Carousel Support and Information: National Carousel Association

Major Carousel Builders and Carvers (Page 3 of 3)

An Introduction by Brian Morgan


The North Tonawanda companies were prolific carousel carvers in the Country Fair style. Their horses are relatively simple, easy to move, and spread widely throughout the country. Most carousels away from the Eastern Coastal resorts were either North Tonawanda or Parker. A museum dedicated to these carousels is in an old Herschell carousel factory in North Tonawanda, New York.


Image: 1892 Armitage Herschell
1892 Armitage Herschell on track machine, St. Louis, MO.

Allan Herschell and James Armitage operated from about 1892 through 1902, carving a great number of portable carousels of a fairly simple style. Their steam riding galleries still exist at Willowbrook Village in Maine and in Greenville, Mississippi.


Image: 1910 Herschell/Spillman
1910 Herschell/Spillman,
Balboa Park, San Diego, CA

The financial problems of the Armitage Herschell Company caused Herschell to leave and form a new company in 1900 with his Spillman in-laws. This factory started by carving and creating carousels in the old style and also created some large park machines, generally elaborate menagerie carousels. The Herschell Spillman factory created 18 separate menagerie animals, most of which were on each of the larger carousels. Herschell Spillman menageries can be found all across the country, including Ocean City, Maryland, Golden Gate Park, San Francisco, California, and Greenfield Village near Detroit, Michigan.


Image: 1928 Spillman Engineering
1928 Spillman Engineering, Van Andel Museum
Grand Rapids, MI.

In the early 1920s Herschell Spillman changed its name to Spillman but continued with a similar style of carving. Later Spillman machines were mostly all horses, although some menagerie carousels were made. The large Spillman carousel which still operates in Griffith Park, Los Angeles, was said to be the inspiration for Disneyland and the Disneyland carousel. Other Spillman carousels are at Shelby, North Carolina, and the Strong Museum in Rochester, New York.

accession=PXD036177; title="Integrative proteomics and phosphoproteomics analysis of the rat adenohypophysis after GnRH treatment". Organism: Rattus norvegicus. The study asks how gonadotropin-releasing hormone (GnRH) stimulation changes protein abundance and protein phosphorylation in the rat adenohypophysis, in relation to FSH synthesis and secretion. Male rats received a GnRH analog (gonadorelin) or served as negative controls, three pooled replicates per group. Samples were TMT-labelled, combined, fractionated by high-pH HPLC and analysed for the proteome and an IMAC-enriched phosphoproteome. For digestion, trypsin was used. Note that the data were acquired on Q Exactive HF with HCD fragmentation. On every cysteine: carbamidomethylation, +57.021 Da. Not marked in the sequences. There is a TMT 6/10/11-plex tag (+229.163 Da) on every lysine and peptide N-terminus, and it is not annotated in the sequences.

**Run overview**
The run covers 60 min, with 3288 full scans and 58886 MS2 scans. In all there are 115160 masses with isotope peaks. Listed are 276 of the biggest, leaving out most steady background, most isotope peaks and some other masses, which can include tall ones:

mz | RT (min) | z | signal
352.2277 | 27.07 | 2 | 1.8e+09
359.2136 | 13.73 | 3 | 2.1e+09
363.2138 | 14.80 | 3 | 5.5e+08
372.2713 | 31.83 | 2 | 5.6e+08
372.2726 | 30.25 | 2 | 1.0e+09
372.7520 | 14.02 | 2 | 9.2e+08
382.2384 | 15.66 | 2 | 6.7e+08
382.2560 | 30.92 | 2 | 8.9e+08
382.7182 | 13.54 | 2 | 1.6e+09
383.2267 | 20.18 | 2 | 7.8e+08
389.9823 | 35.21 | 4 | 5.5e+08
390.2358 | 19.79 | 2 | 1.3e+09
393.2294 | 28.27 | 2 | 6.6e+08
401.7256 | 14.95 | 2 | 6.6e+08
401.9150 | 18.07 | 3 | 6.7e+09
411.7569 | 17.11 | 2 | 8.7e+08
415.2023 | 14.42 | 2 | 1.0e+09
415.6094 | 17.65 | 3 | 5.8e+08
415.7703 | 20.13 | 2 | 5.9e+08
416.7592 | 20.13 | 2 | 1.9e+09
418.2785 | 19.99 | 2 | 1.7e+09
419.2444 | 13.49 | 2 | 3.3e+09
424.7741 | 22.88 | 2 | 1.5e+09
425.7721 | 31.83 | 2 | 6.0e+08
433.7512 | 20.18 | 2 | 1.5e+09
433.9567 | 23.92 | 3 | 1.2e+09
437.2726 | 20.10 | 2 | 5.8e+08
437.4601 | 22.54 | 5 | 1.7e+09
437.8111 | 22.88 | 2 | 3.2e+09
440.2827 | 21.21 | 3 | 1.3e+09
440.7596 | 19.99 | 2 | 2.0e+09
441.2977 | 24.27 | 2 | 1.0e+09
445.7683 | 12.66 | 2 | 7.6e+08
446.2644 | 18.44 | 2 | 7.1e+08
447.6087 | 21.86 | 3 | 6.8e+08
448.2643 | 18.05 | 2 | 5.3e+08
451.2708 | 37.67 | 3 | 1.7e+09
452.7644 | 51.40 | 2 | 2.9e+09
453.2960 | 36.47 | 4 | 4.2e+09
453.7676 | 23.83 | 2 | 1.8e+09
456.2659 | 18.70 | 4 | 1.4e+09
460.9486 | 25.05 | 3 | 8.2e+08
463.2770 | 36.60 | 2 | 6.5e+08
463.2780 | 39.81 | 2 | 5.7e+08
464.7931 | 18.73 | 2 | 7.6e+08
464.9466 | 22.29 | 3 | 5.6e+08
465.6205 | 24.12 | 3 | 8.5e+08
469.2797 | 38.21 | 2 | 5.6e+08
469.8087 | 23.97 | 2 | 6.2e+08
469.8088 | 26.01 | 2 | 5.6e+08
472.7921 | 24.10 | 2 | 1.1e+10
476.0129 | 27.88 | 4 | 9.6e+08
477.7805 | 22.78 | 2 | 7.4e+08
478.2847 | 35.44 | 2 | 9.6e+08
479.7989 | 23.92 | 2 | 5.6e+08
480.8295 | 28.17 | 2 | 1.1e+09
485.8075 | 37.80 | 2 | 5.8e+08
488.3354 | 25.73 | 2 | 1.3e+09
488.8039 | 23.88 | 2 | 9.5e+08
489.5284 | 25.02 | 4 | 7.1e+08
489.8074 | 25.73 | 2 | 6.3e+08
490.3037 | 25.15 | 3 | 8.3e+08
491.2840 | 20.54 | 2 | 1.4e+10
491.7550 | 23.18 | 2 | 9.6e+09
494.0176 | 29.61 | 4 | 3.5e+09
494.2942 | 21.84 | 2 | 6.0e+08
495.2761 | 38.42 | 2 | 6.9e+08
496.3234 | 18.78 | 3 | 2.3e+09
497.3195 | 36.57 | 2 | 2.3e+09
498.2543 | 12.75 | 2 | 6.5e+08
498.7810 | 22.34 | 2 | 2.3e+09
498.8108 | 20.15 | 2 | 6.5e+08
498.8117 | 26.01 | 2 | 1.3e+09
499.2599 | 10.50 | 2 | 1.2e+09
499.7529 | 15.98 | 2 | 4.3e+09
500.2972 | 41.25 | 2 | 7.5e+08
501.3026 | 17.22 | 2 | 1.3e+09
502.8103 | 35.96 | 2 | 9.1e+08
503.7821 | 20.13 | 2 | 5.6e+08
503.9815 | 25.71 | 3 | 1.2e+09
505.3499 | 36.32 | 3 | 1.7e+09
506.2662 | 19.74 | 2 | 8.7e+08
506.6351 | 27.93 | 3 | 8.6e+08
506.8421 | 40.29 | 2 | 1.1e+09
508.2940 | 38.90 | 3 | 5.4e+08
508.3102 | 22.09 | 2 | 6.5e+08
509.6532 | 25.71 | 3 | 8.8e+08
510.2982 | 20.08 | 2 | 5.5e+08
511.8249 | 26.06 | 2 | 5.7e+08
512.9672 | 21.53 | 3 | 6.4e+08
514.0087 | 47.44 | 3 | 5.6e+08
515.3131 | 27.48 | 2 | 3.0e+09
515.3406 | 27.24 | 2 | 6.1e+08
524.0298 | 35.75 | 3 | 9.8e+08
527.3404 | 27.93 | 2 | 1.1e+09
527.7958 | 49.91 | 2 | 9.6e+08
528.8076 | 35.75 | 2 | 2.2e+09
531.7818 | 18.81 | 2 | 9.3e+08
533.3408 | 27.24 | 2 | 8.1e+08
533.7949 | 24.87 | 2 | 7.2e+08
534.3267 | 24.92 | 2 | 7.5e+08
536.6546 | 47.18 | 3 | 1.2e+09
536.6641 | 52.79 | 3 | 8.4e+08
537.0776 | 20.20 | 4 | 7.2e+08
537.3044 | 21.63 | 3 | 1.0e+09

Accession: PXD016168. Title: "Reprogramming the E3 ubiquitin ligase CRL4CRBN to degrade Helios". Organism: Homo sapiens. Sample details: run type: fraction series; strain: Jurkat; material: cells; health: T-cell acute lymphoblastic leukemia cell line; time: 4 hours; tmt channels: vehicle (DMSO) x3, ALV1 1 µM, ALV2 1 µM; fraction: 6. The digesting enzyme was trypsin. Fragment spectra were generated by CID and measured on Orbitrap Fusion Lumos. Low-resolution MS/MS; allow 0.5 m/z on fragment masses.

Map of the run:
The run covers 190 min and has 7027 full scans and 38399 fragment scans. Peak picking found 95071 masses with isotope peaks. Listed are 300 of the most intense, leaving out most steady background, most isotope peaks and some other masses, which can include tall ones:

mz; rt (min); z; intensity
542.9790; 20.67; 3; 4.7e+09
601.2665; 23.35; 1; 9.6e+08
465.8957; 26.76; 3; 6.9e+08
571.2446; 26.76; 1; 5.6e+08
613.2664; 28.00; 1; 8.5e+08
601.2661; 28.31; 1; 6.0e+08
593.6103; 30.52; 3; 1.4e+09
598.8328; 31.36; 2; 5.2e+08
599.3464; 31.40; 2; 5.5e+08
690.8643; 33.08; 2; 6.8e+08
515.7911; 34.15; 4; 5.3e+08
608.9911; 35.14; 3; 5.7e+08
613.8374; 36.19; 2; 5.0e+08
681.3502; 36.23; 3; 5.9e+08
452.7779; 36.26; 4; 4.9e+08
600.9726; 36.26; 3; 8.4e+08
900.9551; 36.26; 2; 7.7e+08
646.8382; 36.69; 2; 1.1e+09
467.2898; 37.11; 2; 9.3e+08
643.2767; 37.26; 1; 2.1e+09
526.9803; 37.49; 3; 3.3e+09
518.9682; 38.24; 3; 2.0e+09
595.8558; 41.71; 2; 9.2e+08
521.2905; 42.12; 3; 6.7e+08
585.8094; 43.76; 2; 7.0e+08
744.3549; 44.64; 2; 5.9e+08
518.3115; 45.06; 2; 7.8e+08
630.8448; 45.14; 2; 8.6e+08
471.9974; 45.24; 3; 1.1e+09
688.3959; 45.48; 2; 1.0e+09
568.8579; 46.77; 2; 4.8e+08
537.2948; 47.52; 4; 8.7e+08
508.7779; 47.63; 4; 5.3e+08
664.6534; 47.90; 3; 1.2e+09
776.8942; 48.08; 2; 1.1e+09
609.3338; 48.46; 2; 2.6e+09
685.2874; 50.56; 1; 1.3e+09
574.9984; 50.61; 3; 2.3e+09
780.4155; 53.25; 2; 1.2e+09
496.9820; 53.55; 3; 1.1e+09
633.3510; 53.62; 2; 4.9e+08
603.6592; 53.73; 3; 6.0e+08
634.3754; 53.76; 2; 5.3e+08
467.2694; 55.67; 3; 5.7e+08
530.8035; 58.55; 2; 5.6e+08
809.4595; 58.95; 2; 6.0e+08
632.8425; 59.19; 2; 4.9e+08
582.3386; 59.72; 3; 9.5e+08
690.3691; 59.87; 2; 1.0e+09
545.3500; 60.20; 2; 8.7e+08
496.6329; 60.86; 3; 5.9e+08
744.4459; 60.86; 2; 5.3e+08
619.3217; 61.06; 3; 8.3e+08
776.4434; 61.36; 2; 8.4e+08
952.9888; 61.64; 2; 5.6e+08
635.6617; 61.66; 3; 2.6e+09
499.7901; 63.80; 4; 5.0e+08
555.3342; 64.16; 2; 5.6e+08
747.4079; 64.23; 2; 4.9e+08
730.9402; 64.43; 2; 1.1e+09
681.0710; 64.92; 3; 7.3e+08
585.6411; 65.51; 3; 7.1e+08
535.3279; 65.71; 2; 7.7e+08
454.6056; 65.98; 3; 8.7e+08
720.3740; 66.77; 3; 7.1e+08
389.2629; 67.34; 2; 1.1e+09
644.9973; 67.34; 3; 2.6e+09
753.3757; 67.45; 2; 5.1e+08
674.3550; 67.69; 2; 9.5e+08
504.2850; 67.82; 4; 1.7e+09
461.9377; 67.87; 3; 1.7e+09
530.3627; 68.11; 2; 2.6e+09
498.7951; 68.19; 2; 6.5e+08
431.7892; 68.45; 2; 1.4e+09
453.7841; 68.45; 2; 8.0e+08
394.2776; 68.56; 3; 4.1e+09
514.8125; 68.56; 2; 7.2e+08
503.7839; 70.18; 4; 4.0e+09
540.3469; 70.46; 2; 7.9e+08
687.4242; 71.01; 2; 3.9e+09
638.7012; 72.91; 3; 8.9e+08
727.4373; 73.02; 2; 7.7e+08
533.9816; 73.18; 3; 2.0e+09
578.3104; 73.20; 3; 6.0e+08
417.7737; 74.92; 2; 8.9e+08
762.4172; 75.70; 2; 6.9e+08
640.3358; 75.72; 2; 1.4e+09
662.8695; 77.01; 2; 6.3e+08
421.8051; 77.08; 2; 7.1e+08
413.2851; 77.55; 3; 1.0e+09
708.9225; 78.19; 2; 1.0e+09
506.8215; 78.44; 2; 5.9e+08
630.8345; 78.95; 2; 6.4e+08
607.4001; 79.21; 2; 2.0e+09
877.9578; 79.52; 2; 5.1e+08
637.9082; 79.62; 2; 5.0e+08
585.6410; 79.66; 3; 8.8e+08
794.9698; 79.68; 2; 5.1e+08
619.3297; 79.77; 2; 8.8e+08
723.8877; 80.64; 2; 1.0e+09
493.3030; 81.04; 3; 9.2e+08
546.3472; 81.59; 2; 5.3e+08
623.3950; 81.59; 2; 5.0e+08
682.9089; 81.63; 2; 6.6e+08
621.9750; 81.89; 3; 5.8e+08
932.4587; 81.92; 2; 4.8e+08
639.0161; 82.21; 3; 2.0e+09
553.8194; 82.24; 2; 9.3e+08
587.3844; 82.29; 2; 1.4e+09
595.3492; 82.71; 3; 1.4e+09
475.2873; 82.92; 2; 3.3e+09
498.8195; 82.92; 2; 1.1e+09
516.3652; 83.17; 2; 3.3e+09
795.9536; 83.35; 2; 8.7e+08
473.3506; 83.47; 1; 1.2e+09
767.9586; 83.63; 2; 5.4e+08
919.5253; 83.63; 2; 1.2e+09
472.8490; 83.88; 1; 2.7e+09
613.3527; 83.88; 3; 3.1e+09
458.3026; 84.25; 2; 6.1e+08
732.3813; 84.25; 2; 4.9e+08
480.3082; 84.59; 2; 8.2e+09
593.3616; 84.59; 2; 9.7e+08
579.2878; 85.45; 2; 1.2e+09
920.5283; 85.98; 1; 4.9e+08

Image: 1924 Allan Herschell
1924 Allan Herschell, Chavis Park, Raleigh, N.C.

In 1913 Herschell left the Herschell Spillman Company and formed his own competing company.Herschell created mostly portable machines with rigid poses on his horses which enabled them to be packed up and moved to the next town efficiently and with minimal damage. His most recognized carving is the "Trojan", a large-headed cropped mane horse. Six Herschell carousels can be seen in and around Binghamton, New York, all donated to the communities by the local shoe magnate Johnson family. Another is at the Cheyenne Mountain Zoo in Colorado Springs, Colorado.


Image: 1901 Parker Track Machine
1901 Parker Track Machine, Heritage Center, Abilene, KS

Charles W. Parker's earlier carousels were copied from the North Tonawanda style but he is now recognized more for the elongated, decorated horses of his later style. Parker's earlier carousels were carved in Abilene, Kansas, and he later moved to Leavenworth, Kansas. Although most of Parker's carousels were small and portable he also carved a number of large three and four row park machines. The C. W. Parker Museum in Leavenworth opened in April, 2005. Parker carousels were prolific in Kansas and the heartland and also in the western states. Two of his larger machines are in Portland, Oregon, and Burnaby, (Vancouver) Canada; there are two very nice portables in Waterloo, WI and Leavenworth, KS.

Image: 1906 Parker
Parker, Enchanted Village, Federal Way, WA
Image: 1912 Parker
1912 Parker, Crossroads Village, Flint, MI

Image: 1917 Parker White Rose
1906 Parker White Rose Jumper -- 1917 Burnaby, BC Canada


Image: 1890 US MGR Co.
1890 US MGR Co., Albion, PA


This company had its factory in Cincinnati, Ohio. Two simple carousels still operate at Albion, Pennsylvania, and at the National Cathedral in Washington, D.C. (rare weekends).

Image: 1876 Dare
1876 Dare, Marthas Vineyard, Oaks Bluff, MA


Dare was primarily a toy manufacturer who also carved rocking horses. He was one of the early carousel manufacturers in America, carving very simple carousels with marbles for eyes. His two remaining carousels can be ridden at Watch Hill, Rhode Island and Oak Bluffs on Martha's Vineyard, Massachusetts.


Well-known carvers whose names you may encounter include Salvatore Cernigliaro (Cherni) who carved for Dentzel and PTC, John Zalar who carved for both Looff and PTC, and Frank Carretta, a skilled carver for PTC.

Image: 1920 Zalar PTC # 50

Zalar carving on PTC #50,circa 1920, Hampton, VA.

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All photographs in this article courtesy of
Jerry and Marilyn Reinhardt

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